Thomas, Shoni shine in Terps' win


LOUISVILLE, Ky. -- Two players smiled as they walked off the basketball court Tuesday night. One had her head bowed toward the court, the grin a rueful lament. The other bounded joyfully toward the pep band to celebrate.

Those smiles said everything.

Playing on an opponent's home court in front of 14,002 fans, when the last digit felt like the number of people cheering for the visitors, fourth-seeded Maryland beat third-seeded Louisville 76-73. Trailing by 10 points with less than a minute to play, Louisville had a shot, literally, to send the game to overtime and again stun the tournament.

Alyssa Thomas is going to the Final Four. Shoni Schimmel is going to live on in memories for a long time.

Thomas is a three-time All-American who has already scored more points than any man or woman to wear a Maryland uniform and whose final rebound on this night tied her for the same honor on that count. Schimmel is the second-leading scorer in Louisville history and the second player to lead the women's team to the national championship game.

But Tuesday's regional final didn't just pair two of the best players in college basketball. It paired two players who are, if not without equal, then without comparison. And they were incomparable.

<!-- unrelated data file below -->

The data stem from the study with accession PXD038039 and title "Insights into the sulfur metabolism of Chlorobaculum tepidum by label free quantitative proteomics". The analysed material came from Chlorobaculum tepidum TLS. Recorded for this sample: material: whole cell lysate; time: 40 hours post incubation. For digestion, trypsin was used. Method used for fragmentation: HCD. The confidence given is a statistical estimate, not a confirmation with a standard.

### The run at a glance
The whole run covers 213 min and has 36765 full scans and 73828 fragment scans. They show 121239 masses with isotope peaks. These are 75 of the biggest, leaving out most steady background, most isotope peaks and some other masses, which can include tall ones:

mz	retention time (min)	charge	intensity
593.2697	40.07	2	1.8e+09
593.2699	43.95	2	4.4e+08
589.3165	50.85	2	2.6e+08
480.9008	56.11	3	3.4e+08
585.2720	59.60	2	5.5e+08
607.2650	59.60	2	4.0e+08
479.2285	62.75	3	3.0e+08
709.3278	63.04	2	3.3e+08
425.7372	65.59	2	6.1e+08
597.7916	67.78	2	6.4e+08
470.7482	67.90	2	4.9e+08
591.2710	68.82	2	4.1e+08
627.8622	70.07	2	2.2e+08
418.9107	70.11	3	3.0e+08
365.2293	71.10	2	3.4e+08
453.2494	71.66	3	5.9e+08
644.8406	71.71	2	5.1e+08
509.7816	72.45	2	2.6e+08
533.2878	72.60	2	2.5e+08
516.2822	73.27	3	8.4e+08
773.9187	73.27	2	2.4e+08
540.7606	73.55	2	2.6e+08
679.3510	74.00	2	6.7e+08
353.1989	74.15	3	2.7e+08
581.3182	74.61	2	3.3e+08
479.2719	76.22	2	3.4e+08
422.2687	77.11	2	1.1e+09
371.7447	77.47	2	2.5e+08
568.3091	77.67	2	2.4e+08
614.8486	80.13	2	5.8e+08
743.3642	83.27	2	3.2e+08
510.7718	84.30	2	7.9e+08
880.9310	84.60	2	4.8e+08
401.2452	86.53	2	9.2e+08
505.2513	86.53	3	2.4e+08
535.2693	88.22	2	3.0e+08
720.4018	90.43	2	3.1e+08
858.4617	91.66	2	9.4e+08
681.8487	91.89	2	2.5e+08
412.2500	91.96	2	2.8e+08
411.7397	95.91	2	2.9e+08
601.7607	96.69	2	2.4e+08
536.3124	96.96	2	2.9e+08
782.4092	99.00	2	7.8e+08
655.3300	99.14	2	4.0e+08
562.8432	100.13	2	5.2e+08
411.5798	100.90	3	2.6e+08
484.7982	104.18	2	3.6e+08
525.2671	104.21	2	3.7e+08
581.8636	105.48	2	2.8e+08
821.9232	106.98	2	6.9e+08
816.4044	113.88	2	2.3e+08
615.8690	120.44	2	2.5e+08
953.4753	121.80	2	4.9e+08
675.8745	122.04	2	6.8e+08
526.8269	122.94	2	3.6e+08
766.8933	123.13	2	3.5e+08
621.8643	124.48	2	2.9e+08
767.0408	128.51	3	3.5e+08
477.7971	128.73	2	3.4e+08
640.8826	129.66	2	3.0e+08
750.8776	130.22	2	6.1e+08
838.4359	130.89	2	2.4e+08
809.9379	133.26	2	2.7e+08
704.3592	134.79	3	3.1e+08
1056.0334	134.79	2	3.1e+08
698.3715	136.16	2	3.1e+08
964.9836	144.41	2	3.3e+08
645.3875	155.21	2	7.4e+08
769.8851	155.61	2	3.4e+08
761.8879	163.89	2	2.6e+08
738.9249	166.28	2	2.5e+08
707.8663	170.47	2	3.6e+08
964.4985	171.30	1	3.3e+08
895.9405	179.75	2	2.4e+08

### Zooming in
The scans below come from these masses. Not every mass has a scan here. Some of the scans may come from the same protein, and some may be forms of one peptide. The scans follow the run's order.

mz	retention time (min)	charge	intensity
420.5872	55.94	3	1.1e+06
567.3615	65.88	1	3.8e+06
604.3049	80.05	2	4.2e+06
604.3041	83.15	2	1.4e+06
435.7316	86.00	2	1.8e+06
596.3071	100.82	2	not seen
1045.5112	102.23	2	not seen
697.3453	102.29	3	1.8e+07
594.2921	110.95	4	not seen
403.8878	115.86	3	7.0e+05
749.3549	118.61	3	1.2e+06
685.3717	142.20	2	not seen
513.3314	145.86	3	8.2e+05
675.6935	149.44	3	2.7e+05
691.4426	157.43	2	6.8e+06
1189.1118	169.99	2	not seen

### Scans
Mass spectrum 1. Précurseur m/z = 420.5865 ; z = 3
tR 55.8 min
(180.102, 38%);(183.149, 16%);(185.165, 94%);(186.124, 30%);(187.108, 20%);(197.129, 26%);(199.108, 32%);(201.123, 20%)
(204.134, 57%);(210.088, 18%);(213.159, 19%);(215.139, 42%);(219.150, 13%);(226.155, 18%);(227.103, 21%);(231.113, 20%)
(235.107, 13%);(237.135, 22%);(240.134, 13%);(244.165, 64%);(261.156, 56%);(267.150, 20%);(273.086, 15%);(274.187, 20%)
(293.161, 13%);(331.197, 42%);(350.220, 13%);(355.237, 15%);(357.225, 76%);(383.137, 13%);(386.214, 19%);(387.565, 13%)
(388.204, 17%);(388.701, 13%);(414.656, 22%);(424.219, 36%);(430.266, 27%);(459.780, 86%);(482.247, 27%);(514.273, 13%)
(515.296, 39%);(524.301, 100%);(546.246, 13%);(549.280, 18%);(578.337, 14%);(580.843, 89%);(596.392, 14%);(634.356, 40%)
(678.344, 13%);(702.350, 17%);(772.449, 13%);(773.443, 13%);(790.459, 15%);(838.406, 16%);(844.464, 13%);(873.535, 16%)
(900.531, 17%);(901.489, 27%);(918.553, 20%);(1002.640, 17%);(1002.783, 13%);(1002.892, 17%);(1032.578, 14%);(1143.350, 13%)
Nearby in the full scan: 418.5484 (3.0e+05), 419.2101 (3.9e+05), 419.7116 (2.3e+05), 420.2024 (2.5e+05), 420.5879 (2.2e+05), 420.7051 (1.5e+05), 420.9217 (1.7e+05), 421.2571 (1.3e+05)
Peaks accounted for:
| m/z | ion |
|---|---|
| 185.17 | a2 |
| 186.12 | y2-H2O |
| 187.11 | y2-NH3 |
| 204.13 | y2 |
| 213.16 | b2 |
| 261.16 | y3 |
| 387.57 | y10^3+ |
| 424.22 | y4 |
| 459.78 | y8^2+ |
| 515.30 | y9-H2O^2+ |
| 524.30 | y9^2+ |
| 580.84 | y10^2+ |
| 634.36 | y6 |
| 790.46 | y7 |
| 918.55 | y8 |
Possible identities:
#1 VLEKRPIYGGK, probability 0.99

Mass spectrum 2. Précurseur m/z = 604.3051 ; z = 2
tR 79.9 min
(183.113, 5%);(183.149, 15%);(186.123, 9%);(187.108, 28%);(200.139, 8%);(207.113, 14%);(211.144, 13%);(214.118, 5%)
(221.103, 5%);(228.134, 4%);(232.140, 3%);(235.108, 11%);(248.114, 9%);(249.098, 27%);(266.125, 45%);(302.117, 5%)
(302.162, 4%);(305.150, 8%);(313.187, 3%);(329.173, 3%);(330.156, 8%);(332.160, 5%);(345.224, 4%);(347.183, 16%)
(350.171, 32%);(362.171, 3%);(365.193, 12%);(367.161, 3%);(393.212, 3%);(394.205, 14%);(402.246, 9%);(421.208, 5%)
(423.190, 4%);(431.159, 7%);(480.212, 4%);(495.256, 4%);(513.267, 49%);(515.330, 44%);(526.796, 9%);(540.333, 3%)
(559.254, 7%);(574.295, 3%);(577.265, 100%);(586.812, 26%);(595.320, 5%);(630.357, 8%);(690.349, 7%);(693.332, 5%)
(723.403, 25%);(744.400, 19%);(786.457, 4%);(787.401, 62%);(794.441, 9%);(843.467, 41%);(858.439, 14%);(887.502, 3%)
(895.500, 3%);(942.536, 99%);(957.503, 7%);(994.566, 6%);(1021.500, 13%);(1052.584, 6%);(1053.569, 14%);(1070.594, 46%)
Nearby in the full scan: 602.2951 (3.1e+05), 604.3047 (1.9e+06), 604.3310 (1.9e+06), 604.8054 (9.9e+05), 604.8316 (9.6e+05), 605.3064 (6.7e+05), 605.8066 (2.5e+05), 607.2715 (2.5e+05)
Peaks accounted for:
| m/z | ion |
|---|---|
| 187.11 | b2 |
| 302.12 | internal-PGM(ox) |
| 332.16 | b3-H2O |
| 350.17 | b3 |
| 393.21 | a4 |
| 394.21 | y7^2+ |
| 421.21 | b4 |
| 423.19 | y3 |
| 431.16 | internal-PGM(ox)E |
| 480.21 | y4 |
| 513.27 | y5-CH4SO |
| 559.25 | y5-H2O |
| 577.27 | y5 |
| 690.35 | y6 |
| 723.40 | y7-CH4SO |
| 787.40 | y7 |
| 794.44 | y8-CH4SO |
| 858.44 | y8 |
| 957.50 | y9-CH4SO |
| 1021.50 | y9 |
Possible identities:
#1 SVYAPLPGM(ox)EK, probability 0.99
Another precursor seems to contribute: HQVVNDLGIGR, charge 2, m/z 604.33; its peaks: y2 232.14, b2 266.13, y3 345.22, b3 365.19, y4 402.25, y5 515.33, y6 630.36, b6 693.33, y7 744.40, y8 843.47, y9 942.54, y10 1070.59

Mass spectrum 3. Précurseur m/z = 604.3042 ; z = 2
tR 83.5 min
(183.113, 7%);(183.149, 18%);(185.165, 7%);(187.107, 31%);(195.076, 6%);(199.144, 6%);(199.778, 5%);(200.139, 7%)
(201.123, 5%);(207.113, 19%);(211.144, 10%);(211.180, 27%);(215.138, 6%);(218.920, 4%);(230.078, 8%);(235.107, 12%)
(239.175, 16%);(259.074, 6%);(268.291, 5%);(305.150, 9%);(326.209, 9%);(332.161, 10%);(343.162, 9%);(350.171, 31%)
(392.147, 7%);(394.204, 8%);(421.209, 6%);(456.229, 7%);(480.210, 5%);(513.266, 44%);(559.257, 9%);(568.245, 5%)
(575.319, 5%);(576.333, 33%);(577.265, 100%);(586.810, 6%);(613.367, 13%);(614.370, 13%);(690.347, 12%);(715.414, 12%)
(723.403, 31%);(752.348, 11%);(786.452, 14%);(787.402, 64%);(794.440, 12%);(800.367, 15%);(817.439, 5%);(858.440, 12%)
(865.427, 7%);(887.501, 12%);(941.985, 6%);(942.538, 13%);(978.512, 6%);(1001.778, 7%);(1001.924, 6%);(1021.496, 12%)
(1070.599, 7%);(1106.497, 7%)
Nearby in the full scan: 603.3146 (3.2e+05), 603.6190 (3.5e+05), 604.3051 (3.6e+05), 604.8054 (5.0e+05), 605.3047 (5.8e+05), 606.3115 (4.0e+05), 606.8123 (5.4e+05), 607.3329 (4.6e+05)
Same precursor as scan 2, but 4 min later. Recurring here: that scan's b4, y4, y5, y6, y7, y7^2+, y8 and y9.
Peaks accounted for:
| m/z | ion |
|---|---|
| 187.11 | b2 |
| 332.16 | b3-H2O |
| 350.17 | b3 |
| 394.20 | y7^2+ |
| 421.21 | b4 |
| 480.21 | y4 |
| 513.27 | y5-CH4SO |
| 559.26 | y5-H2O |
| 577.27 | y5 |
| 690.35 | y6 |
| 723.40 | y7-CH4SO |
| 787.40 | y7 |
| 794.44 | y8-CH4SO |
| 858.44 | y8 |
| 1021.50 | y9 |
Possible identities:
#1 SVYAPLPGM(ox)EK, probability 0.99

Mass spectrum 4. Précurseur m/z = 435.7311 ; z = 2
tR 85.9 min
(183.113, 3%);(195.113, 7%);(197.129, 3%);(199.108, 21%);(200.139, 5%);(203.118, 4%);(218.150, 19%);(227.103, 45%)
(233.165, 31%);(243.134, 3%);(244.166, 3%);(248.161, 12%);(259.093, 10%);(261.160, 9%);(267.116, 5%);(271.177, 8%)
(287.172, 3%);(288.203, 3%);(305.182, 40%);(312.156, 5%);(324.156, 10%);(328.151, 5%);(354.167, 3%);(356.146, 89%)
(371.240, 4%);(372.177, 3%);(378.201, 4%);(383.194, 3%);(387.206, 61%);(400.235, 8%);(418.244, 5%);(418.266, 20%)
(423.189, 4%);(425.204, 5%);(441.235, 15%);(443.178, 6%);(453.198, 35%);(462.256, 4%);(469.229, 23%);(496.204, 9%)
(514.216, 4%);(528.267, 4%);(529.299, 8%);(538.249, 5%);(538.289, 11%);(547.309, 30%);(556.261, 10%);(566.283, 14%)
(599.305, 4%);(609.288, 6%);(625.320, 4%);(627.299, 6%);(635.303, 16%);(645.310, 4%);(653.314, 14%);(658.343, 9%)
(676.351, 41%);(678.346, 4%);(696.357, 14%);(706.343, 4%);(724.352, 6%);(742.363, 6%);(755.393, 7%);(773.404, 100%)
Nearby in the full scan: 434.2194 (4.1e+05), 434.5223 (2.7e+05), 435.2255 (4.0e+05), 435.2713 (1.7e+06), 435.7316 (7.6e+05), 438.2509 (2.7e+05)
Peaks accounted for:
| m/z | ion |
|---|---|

"It's a wonderful story," Maryland associate coach Tina Langley said. "It's two players that are playing phenomenal basketball at tournament time, which is what you want to see. You want the best for both of them because they work so hard, and it's great for women's basketball."

There is nobody quite like Thomas. Not that she is better than her peers -- though plenty of people with ties to College Park will suggest she is -- but she gets to the top of the mountain by a different route. She is a small forward who can play point guard. Or maybe it's the other way around. She is a rebounder and a distributor, a shooter and a driver.

And she needed Tuesday's win to avoid becoming another entry on the lengthy list of great players who never reached a Final Four. She played the single biggest role in doing so with 22 points, 13 rebounds and three steals.

"That was always the one thing people said she didn't have," Maryland coach Brenda Frese said. "It's only poetic justice when you talk about everything she has meant to this team and this program to have your senior year unfold this way."

Schimmel nearly took it from her in the most improbable manner, because that is what she does. That the improbable is always possible might, in fact, be the only certainty when it comes to the guard who made her way from a Native American reservation in Oregon to the biggest stage in women's basketball.

Thomas struck first, Louisville somehow managing to lose complete track of her before the game was 20 seconds old and leaving her all alone to hit a jumper in the corner that opened the scoring. The Terrapins followed the senior's lead and jumped on the Cardinals in a way that neither Iowa on its court in the second round nor No. 1 seed Tennessee in the Sweet 16 had come close to approximating.

Schimmel answered.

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